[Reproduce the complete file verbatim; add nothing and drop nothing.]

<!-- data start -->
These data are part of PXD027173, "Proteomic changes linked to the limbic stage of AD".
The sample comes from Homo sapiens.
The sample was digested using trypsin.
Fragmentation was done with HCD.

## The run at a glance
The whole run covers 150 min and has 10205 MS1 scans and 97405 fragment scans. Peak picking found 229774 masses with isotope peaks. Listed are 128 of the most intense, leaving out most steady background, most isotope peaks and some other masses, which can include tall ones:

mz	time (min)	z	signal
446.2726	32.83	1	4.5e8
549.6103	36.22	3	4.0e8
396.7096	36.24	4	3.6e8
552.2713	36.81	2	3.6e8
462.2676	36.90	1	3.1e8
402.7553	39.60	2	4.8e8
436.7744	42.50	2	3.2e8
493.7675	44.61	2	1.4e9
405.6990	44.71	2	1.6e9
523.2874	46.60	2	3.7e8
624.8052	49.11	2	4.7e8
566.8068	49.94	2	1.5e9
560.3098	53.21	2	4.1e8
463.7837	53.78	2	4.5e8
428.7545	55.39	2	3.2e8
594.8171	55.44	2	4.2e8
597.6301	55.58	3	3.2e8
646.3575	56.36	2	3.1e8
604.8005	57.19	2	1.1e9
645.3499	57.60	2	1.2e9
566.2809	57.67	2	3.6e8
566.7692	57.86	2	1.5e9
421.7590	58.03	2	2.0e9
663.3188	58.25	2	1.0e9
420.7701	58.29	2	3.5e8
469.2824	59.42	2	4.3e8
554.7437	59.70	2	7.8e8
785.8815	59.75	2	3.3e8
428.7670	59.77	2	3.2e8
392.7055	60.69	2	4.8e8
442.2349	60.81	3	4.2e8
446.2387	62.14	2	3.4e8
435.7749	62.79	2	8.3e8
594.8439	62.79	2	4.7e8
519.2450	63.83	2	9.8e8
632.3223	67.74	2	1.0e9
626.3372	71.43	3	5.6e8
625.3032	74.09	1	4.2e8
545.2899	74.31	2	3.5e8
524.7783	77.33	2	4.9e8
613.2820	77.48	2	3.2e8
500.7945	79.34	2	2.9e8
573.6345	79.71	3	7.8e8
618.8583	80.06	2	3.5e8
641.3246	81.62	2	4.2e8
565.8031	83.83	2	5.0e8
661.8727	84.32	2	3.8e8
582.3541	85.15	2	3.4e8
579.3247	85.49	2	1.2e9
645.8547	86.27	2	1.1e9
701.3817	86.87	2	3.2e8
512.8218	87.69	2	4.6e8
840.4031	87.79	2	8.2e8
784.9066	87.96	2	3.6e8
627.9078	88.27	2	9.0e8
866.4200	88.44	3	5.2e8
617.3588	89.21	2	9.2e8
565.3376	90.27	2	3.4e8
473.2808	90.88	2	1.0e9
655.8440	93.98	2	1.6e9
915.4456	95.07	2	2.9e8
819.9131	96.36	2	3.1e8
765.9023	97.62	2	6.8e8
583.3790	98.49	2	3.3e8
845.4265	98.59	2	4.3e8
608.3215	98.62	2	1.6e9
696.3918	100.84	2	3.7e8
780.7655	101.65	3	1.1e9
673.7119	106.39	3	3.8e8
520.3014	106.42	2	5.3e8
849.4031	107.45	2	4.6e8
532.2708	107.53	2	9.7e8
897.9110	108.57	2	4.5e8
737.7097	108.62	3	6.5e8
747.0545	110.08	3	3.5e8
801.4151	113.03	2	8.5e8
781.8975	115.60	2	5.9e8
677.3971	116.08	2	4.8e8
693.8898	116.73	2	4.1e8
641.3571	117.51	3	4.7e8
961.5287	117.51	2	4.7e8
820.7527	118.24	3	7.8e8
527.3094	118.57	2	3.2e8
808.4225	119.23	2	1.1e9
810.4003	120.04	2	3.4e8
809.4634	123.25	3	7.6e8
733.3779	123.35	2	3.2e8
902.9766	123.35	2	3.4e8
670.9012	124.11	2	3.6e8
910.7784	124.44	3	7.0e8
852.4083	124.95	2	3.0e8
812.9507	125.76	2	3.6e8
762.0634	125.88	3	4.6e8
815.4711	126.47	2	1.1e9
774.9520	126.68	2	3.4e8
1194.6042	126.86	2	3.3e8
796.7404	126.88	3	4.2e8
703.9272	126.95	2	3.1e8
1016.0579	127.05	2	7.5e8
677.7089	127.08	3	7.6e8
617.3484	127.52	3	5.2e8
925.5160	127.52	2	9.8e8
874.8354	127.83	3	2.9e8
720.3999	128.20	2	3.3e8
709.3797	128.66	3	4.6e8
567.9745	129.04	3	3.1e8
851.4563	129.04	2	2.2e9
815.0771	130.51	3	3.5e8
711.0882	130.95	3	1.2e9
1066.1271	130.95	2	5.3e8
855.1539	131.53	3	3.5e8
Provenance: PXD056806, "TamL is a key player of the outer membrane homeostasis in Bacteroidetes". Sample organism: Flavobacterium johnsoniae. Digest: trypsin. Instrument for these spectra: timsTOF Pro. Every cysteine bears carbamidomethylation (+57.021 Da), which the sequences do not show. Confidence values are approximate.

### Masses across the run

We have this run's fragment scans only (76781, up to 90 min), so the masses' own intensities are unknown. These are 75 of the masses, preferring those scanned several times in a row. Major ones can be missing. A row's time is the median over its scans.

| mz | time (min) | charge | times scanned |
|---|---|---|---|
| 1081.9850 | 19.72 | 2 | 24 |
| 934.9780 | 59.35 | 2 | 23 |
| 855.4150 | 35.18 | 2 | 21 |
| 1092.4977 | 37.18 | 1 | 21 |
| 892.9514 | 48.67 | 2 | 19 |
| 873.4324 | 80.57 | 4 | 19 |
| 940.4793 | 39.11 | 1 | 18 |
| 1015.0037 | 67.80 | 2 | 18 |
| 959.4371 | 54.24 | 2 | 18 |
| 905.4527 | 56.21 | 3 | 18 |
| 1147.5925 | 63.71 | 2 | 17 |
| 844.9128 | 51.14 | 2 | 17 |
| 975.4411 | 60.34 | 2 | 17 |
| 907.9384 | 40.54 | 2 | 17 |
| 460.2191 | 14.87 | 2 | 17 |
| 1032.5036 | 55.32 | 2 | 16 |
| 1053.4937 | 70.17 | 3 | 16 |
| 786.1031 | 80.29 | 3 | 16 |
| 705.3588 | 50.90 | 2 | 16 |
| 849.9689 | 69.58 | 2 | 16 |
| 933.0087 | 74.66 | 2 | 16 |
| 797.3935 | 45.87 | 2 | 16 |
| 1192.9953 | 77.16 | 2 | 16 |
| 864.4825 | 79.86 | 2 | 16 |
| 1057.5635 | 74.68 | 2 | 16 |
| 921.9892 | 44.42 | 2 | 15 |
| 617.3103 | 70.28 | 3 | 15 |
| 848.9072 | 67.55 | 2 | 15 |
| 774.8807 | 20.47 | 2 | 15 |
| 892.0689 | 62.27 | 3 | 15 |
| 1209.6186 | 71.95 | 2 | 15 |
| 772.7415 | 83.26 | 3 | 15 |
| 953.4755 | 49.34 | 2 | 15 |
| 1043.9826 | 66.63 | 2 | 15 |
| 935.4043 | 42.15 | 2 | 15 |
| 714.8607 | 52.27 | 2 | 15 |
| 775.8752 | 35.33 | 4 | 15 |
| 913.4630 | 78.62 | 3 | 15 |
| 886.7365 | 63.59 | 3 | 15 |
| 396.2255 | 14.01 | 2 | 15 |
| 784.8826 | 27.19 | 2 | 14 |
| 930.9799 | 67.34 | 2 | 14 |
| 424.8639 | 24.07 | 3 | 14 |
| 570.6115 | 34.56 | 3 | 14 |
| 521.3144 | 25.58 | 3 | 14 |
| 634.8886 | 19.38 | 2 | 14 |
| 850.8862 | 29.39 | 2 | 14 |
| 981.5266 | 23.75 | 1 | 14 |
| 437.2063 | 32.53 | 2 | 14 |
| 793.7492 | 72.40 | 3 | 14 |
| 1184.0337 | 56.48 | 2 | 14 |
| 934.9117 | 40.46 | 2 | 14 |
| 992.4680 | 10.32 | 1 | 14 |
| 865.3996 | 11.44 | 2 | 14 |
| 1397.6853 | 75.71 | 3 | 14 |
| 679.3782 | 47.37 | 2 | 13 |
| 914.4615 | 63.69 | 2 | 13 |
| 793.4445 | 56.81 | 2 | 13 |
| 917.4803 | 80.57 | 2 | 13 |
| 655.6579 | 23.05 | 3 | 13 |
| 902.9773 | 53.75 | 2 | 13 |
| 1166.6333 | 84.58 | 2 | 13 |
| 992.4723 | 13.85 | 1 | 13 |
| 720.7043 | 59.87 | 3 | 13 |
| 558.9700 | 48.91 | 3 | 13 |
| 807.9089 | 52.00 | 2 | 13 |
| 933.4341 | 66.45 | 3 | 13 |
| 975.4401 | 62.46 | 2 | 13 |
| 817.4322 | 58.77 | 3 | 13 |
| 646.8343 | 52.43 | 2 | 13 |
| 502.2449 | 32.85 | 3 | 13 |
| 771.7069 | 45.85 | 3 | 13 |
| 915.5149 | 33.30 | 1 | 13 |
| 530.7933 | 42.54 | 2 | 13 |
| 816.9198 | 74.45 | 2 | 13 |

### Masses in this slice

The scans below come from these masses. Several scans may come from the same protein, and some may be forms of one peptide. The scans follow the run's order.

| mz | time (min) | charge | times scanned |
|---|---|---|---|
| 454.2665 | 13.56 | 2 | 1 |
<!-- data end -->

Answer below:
These data are part of PXD027173, "Proteomic changes linked to the limbic stage of AD".
The sample comes from Homo sapiens.
The sample was digested using trypsin.
Fragmentation was done with HCD.

## The run at a glance
The whole run covers 150 min and has 10205 MS1 scans and 97405 fragment scans. Peak picking found 229774 masses with isotope peaks. Listed are 128 of the most intense, leaving out most steady background, most isotope peaks and some other masses, which can include tall ones:

mz	time (min)	z	signal
446.2726	32.83	1	4.5e8
549.6103	36.22	3	4.0e8
396.7096	36.24	4	3.6e8
552.2713	36.81	2	3.6e8
462.2676	36.90	1	3.1e8
402.7553	39.60	2	4.8e8
436.7744	42.50	2	3.2e8
493.7675	44.61	2	1.4e9
405.6990	44.71	2	1.6e9
523.2874	46.60	2	3.7e8
624.8052	49.11	2	4.7e8
566.8068	49.94	2	1.5e9
560.3098	53.21	2	4.1e8
463.7837	53.78	2	4.5e8
428.7545	55.39	2	3.2e8
594.8171	55.44	2	4.2e8
597.6301	55.58	3	3.2e8
646.3575	56.36	2	3.1e8
604.8005	57.19	2	1.1e9
645.3499	57.60	2	1.2e9
566.2809	57.67	2	3.6e8
566.7692	57.86	2	1.5e9
421.7590	58.03	2	2.0e9
663.3188	58.25	2	1.0e9
420.7701	58.29	2	3.5e8
469.2824	59.42	2	4.3e8
554.7437	59.70	2	7.8e8
785.8815	59.75	2	3.3e8
428.7670	59.77	2	3.2e8
392.7055	60.69	2	4.8e8
442.2349	60.81	3	4.2e8
446.2387	62.14	2	3.4e8
435.7749	62.79	2	8.3e8
594.8439	62.79	2	4.7e8
519.2450	63.83	2	9.8e8
632.3223	67.74	2	1.0e9
626.3372	71.43	3	5.6e8
625.3032	74.09	1	4.2e8
545.2899	74.31	2	3.5e8
524.7783	77.33	2	4.9e8
613.2820	77.48	2	3.2e8
500.7945	79.34	2	2.9e8
573.6345	79.71	3	7.8e8
618.8583	80.06	2	3.5e8
641.3246	81.62	2	4.2e8
565.8031	83.83	2	5.0e8
661.8727	84.32	2	3.8e8
582.3541	85.15	2	3.4e8
579.3247	85.49	2	1.2e9
645.8547	86.27	2	1.1e9
701.3817	86.87	2	3.2e8
512.8218	87.69	2	4.6e8
840.4031	87.79	2	8.2e8
784.9066	87.96	2	3.6e8
627.9078	88.27	2	9.0e8
866.4200	88.44	3	5.2e8
617.3588	89.21	2	9.2e8
565.3376	90.27	2	3.4e8
473.2808	90.88	2	1.0e9
655.8440	93.98	2	1.6e9
915.4456	95.07	2	2.9e8
819.9131	96.36	2	3.1e8
765.9023	97.62	2	6.8e8
583.3790	98.49	2	3.3e8
845.4265	98.59	2	4.3e8
608.3215	98.62	2	1.6e9
696.3918	100.84	2	3.7e8
780.7655	101.65	3	1.1e9
673.7119	106.39	3	3.8e8
520.3014	106.42	2	5.3e8
849.4031	107.45	2	4.6e8
532.2708	107.53	2	9.7e8
897.9110	108.57	2	4.5e8
737.7097	108.62	3	6.5e8
747.0545	110.08	3	3.5e8
801.4151	113.03	2	8.5e8
781.8975	115.60	2	5.9e8
677.3971	116.08	2	4.8e8
693.8898	116.73	2	4.1e8
641.3571	117.51	3	4.7e8
961.5287	117.51	2	4.7e8
820.7527	118.24	3	7.8e8
527.3094	118.57	2	3.2e8
808.4225	119.23	2	1.1e9
810.4003	120.04	2	3.4e8
809.4634	123.25	3	7.6e8
733.3779	123.35	2	3.2e8
902.9766	123.35	2	3.4e8
670.9012	124.11	2	3.6e8
910.7784	124.44	3	7.0e8
852.4083	124.95	2	3.0e8
812.9507	125.76	2	3.6e8
762.0634	125.88	3	4.6e8
815.4711	126.47	2	1.1e9
774.9520	126.68	2	3.4e8
1194.6042	126.86	2	3.3e8
796.7404	126.88	3	4.2e8
703.9272	126.95	2	3.1e8
1016.0579	127.05	2	7.5e8
677.7089	127.08	3	7.6e8
617.3484	127.52	3	5.2e8
925.5160	127.52	2	9.8e8
874.8354	127.83	3	2.9e8
720.3999	128.20	2	3.3e8
709.3797	128.66	3	4.6e8
567.9745	129.04	3	3.1e8
851.4563	129.04	2	2.2e9
815.0771	130.51	3	3.5e8
711.0882	130.95	3	1.2e9
1066.1271	130.95	2	5.3e8
855.1539	131.53	3	3.5e8
Provenance: PXD056806, "TamL is a key player of the outer membrane homeostasis in Bacteroidetes". Sample organism: Flavobacterium johnsoniae. Digest: trypsin. Instrument for these spectra: timsTOF Pro. Every cysteine bears carbamidomethylation (+57.021 Da), which the sequences do not show. Confidence values are approximate.

### Masses across the run

We have this run's fragment scans only (76781, up to 90 min), so the masses' own intensities are unknown. These are 75 of the masses, preferring those scanned several times in a row. Major ones can be missing. A row's time is the median over its scans.

| mz | time (min) | charge | times scanned |
|---|---|---|---|
| 1081.9850 | 19.72 | 2 | 24 |
| 934.9780 | 59.35 | 2 | 23 |
| 855.4150 | 35.18 | 2 | 21 |
| 1092.4977 | 37.18 | 1 | 21 |
| 892.9514 | 48.67 | 2 | 19 |
| 873.4324 | 80.57 | 4 | 19 |
| 940.4793 | 39.11 | 1 | 18 |
| 1015.0037 | 67.80 | 2 | 18 |
| 959.4371 | 54.24 | 2 | 18 |
| 905.4527 | 56.21 | 3 | 18 |
| 1147.5925 | 63.71 | 2 | 17 |
| 844.9128 | 51.14 | 2 | 17 |
| 975.4411 | 60.34 | 2 | 17 |
| 907.9384 | 40.54 | 2 | 17 |
| 460.2191 | 14.87 | 2 | 17 |
| 1032.5036 | 55.32 | 2 | 16 |
| 1053.4937 | 70.17 | 3 | 16 |
| 786.1031 | 80.29 | 3 | 16 |
| 705.3588 | 50.90 | 2 | 16 |
| 849.9689 | 69.58 | 2 | 16 |
| 933.0087 | 74.66 | 2 | 16 |
| 797.3935 | 45.87 | 2 | 16 |
| 1192.9953 | 77.16 | 2 | 16 |
| 864.4825 | 79.86 | 2 | 16 |
| 1057.5635 | 74.68 | 2 | 16 |
| 921.9892 | 44.42 | 2 | 15 |
| 617.3103 | 70.28 | 3 | 15 |
| 848.9072 | 67.55 | 2 | 15 |
| 774.8807 | 20.47 | 2 | 15 |
| 892.0689 | 62.27 | 3 | 15 |
| 1209.6186 | 71.95 | 2 | 15 |
| 772.7415 | 83.26 | 3 | 15 |
| 953.4755 | 49.34 | 2 | 15 |
| 1043.9826 | 66.63 | 2 | 15 |
| 935.4043 | 42.15 | 2 | 15 |
| 714.8607 | 52.27 | 2 | 15 |
| 775.8752 | 35.33 | 4 | 15 |
| 913.4630 | 78.62 | 3 | 15 |
| 886.7365 | 63.59 | 3 | 15 |
| 396.2255 | 14.01 | 2 | 15 |
| 784.8826 | 27.19 | 2 | 14 |
| 930.9799 | 67.34 | 2 | 14 |
| 424.8639 | 24.07 | 3 | 14 |
| 570.6115 | 34.56 | 3 | 14 |
| 521.3144 | 25.58 | 3 | 14 |
| 634.8886 | 19.38 | 2 | 14 |
| 850.8862 | 29.39 | 2 | 14 |
| 981.5266 | 23.75 | 1 | 14 |
| 437.2063 | 32.53 | 2 | 14 |
| 793.7492 | 72.40 | 3 | 14 |
| 1184.0337 | 56.48 | 2 | 14 |
| 934.9117 | 40.46 | 2 | 14 |
| 992.4680 | 10.32 | 1 | 14 |
| 865.3996 | 11.44 | 2 | 14 |
| 1397.6853 | 75.71 | 3 | 14 |
| 679.3782 | 47.37 | 2 | 13 |
| 914.4615 | 63.69 | 2 | 13 |
| 793.4445 | 56.81 | 2 | 13 |
| 917.4803 | 80.57 | 2 | 13 |
| 655.6579 | 23.05 | 3 | 13 |
| 902.9773 | 53.75 | 2 | 13 |
| 1166.6333 | 84.58 | 2 | 13 |
| 992.4723 | 13.85 | 1 | 13 |
| 720.7043 | 59.87 | 3 | 13 |
| 558.9700 | 48.91 | 3 | 13 |
| 807.9089 | 52.00 | 2 | 13 |
| 933.4341 | 66.45 | 3 | 13 |
| 975.4401 | 62.46 | 2 | 13 |
| 817.4322 | 58.77 | 3 | 13 |
| 646.8343 | 52.43 | 2 | 13 |
| 502.2449 | 32.85 | 3 | 13 |
| 771.7069 | 45.85 | 3 | 13 |
| 915.5149 | 33.30 | 1 | 13 |
| 530.7933 | 42.54 | 2 | 13 |
| 816.9198 | 74.45 | 2 | 13 |

### Masses in this slice

The scans below come from these masses. Several scans may come from the same protein, and some may be forms of one peptide. The scans follow the run's order.

| mz | time (min) | charge | times scanned |
|---|---|---|---|
| 454.2665 | 13.56 | 2 | 1 |